Is there an exemption for a GFCI in a garage when the intended use of a single receptacle outlet is for a refrigerator or freezer? At the time of inspection no appliances were present so I called two outlets out as needing correction, but the sellers electrician said it wasn’t necessary since they were dedicated outlets for a refrigerator and a freezer (as if he knew how the buyers intended to use them). The house was built in 2013.
The exemption from GFCI protection for receptacles that served appliances in areas that require GFCI protection was removed in the 2008 NEC. Here in NJ a statewide amendment has retained those exemptions that existed prior to the 2008 NEC.
Of course he did. He is probably the one who installed the receptacles.
Yes the exception is that it is a single outlet and labeled as non-GFCI protection.
Thank you for the NEC reference Robert.
After finding out he declined to repair what the sellers agreed to, at a minimum I would have expected him to label as such, but no. Do you have an NEC reference?
I believe the word is “dedicated”.
2020 NFPA NEC 210.8(A) Dwelling Units. All 125-volt through 250-volt receptacles installed in the locations specified in
210.8(A)(1) through (A)(11) and supplied by single-phase branch circuits rated 150 volts or less to
ground shall have ground-fault circuit-interrupter protection for personnel.
Exception to (5): A receptacle supplying only a permanently installed fire alarm or burglar alarm system shall not be required to have ground-fault circuit-interrupter protection.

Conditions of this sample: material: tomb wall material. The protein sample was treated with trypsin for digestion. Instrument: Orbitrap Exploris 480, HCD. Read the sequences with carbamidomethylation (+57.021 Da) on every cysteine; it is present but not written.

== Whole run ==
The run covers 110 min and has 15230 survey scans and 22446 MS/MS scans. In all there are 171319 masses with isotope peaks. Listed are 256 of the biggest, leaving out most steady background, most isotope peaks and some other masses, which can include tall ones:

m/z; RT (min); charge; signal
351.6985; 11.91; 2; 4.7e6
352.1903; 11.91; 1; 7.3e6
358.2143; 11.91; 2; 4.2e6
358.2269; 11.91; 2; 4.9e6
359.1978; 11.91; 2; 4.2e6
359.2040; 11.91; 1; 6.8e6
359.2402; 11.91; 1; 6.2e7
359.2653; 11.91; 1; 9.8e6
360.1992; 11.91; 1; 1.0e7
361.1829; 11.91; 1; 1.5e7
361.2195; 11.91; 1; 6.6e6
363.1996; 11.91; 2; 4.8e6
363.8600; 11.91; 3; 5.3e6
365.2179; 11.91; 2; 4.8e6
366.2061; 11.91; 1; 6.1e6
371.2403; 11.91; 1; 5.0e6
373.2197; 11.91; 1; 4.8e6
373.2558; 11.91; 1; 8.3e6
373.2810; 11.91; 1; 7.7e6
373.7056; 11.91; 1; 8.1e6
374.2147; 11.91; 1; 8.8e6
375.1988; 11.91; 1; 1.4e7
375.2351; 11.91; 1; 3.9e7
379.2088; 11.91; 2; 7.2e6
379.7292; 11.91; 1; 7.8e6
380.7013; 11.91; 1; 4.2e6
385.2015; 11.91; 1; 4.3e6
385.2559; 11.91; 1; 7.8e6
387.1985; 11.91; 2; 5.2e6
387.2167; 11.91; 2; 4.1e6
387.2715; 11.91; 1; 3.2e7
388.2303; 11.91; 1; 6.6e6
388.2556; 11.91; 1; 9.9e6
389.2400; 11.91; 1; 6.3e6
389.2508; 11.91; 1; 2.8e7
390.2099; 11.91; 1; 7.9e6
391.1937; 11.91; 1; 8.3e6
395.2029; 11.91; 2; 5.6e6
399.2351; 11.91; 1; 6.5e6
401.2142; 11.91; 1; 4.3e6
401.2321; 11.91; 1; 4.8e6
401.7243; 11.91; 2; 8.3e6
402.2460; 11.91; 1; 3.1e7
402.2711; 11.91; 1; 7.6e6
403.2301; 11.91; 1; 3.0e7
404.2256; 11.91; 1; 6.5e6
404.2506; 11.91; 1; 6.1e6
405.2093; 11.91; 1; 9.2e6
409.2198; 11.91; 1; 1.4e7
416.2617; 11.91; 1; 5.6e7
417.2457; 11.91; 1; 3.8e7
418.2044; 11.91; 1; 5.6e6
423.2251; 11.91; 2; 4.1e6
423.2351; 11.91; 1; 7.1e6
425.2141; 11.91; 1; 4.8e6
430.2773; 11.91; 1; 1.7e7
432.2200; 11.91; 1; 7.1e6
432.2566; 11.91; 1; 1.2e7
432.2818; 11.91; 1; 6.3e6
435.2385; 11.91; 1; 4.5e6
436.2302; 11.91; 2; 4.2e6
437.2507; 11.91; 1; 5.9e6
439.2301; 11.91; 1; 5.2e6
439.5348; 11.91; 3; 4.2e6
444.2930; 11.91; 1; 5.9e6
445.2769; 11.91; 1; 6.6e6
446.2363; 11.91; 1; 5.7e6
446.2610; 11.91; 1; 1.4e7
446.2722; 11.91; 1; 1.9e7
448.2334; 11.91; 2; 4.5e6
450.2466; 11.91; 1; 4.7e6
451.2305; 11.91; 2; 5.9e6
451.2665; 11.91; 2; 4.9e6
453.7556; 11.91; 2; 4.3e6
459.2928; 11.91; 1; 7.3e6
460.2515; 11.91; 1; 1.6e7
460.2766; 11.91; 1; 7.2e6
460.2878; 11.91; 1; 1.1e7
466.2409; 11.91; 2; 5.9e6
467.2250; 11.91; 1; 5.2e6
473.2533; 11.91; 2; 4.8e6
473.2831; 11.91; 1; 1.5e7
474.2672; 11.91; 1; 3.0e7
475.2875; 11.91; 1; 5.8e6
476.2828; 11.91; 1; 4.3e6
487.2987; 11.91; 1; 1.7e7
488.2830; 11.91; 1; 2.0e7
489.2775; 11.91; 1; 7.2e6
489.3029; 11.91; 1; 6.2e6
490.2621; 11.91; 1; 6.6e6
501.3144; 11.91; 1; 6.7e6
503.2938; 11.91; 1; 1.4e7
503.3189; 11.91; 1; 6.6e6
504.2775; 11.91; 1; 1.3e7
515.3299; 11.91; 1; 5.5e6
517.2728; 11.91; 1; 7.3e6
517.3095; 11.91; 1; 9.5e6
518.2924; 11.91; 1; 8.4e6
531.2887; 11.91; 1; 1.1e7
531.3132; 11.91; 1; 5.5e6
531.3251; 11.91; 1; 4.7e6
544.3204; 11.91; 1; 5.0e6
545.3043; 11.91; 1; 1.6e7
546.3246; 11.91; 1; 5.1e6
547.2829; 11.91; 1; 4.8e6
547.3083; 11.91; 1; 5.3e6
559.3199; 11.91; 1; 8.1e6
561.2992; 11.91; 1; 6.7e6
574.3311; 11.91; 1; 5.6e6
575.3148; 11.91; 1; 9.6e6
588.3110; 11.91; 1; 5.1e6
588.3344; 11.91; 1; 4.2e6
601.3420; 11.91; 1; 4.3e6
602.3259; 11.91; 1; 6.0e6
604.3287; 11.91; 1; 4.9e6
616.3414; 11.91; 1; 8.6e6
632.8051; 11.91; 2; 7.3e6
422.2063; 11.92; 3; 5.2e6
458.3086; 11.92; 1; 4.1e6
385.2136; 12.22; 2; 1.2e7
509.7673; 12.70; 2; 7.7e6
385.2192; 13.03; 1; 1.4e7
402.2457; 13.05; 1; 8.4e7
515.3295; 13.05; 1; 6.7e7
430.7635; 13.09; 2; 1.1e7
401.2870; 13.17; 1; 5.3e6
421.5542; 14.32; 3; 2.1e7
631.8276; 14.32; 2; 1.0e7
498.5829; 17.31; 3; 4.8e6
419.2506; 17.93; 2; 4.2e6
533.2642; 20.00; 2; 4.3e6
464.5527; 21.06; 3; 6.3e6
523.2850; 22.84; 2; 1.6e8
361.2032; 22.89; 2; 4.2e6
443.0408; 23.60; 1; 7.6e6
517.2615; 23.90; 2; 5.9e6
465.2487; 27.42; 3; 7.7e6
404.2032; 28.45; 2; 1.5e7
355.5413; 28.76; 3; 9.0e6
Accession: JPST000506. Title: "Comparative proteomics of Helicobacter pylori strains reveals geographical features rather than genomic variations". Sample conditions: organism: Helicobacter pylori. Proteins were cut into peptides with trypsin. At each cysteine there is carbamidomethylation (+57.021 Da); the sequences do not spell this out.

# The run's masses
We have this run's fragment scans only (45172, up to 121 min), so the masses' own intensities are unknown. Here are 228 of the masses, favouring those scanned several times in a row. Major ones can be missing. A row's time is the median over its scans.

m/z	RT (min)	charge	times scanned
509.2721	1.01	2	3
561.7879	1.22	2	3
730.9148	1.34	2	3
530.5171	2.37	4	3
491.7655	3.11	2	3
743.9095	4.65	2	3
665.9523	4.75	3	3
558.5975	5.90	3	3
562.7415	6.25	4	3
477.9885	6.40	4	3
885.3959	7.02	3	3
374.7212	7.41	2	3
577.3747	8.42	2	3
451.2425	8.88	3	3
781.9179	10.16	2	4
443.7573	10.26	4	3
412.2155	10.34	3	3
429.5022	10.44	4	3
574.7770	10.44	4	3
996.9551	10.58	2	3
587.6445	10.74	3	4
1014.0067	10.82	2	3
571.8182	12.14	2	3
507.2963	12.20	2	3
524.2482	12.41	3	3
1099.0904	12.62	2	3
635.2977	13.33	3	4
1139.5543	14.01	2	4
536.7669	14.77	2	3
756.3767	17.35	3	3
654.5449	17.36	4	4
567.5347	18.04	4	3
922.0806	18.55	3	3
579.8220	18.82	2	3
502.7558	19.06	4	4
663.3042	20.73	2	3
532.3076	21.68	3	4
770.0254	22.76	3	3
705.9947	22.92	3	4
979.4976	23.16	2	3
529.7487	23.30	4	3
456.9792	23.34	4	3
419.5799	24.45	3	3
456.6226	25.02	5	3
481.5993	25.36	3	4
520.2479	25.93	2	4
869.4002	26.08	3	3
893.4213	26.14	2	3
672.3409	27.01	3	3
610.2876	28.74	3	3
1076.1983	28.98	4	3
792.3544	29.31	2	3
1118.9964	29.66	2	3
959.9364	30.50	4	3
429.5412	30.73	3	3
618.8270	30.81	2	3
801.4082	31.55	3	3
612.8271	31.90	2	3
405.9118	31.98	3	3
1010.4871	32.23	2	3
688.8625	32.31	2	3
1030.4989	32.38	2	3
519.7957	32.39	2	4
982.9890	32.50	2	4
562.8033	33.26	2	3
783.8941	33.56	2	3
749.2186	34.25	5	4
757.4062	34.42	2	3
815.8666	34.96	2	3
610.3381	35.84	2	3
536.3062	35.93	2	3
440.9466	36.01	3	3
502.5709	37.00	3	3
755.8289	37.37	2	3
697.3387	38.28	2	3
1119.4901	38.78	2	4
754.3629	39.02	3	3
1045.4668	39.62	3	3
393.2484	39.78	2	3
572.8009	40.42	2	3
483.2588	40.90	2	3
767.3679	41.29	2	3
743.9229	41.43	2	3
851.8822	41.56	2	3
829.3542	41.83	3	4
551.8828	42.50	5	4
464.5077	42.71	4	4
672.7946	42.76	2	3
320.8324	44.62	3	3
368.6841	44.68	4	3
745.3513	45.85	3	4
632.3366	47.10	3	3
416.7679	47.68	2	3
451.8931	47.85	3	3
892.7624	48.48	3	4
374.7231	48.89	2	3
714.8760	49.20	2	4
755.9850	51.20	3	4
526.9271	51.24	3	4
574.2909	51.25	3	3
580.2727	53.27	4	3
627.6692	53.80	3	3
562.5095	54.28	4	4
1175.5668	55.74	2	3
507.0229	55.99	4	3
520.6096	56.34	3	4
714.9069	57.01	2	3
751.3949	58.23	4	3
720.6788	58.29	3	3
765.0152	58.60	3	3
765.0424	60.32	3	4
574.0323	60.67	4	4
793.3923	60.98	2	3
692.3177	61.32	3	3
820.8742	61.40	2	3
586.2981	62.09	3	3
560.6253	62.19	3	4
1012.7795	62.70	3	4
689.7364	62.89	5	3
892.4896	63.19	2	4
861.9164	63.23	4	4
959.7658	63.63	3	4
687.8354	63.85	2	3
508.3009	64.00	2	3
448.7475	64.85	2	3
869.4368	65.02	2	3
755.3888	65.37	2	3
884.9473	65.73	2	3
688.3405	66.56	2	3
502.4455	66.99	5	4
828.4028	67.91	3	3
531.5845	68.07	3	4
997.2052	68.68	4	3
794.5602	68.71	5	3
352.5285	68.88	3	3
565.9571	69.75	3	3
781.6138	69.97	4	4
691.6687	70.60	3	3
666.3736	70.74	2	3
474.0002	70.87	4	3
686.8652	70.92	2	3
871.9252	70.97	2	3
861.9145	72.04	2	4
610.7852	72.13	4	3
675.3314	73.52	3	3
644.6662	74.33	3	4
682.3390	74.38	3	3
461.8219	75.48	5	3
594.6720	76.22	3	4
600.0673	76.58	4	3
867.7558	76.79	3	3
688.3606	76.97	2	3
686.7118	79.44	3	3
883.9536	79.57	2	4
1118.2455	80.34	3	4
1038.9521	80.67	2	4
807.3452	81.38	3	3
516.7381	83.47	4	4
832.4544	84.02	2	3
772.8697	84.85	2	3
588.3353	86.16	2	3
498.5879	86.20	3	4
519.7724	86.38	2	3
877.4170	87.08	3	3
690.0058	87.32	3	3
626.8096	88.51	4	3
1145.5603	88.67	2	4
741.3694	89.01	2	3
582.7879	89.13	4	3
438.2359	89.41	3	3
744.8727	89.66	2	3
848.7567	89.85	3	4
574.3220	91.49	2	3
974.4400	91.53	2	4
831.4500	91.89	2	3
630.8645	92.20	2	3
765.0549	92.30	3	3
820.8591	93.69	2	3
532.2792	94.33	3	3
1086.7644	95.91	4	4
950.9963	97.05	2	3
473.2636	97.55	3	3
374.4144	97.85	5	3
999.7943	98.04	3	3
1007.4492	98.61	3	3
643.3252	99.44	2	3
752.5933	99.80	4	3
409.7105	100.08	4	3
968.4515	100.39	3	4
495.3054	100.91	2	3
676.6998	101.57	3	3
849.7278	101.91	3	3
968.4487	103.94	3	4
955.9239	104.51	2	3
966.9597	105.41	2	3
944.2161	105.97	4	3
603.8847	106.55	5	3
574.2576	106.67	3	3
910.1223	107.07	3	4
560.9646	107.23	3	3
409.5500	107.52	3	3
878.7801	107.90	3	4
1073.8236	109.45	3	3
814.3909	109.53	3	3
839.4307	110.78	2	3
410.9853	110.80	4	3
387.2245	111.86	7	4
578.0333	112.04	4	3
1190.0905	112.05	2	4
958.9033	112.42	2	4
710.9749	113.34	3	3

Exception to (1) through (3), (5) through (8), and (10): Listed locking support and mounting receptacles utilized in combination with compatible attachment fittings installed for the purpose of serving a ceiling luminaire or ceiling fan shall not be required to be ground-fault circuit-interrupter protected. If a general-purpose convenience receptacle is integral to the ceiling luminaire or ceiling fan, GFCI protection shall be provided.
Where in the NEC is the labeling requirement? We’re still on the 2017 is that in the 2020?
I dunno about NEC, but I think it’s required here in Oregon.
I don’t remember a requirement for it to be labeled Robert.
I didn’t either so I thought that maybe it was in the 2020 and I don’t have the book in front of me at the moment to check.
How I report them (I’m in Southern Utah); “Be aware that there is at least one receptacle located in the garage that is not GFCI protected. This is sometimes allowed by local jurisdictions, and is intended for a dedicated circuit to operate appliances such as Freezers, Refrigerators, Central Vacuum, etc. You want to consider having a qualified and licensed electrician provide/install GFCI protection for added safety. An advisory for your consideration.”
I find them quite often. Some of the newer ones are the single outlet type but homes 20 or so years old will normally have the standard duplex type…And for the record, I have never seen one labeled as “Dedicated” or “Not GFCI protected” in the past 11+ years of inspecting here.
The NEC didn’t require a dedicated circuit, just a dedicated space for the appliance.
On page 3 & 12
210.8 & 547.5
“ GFCI protection shall not be required for a single receptacle supplying a dedicated load and marked “not GFCI protected”.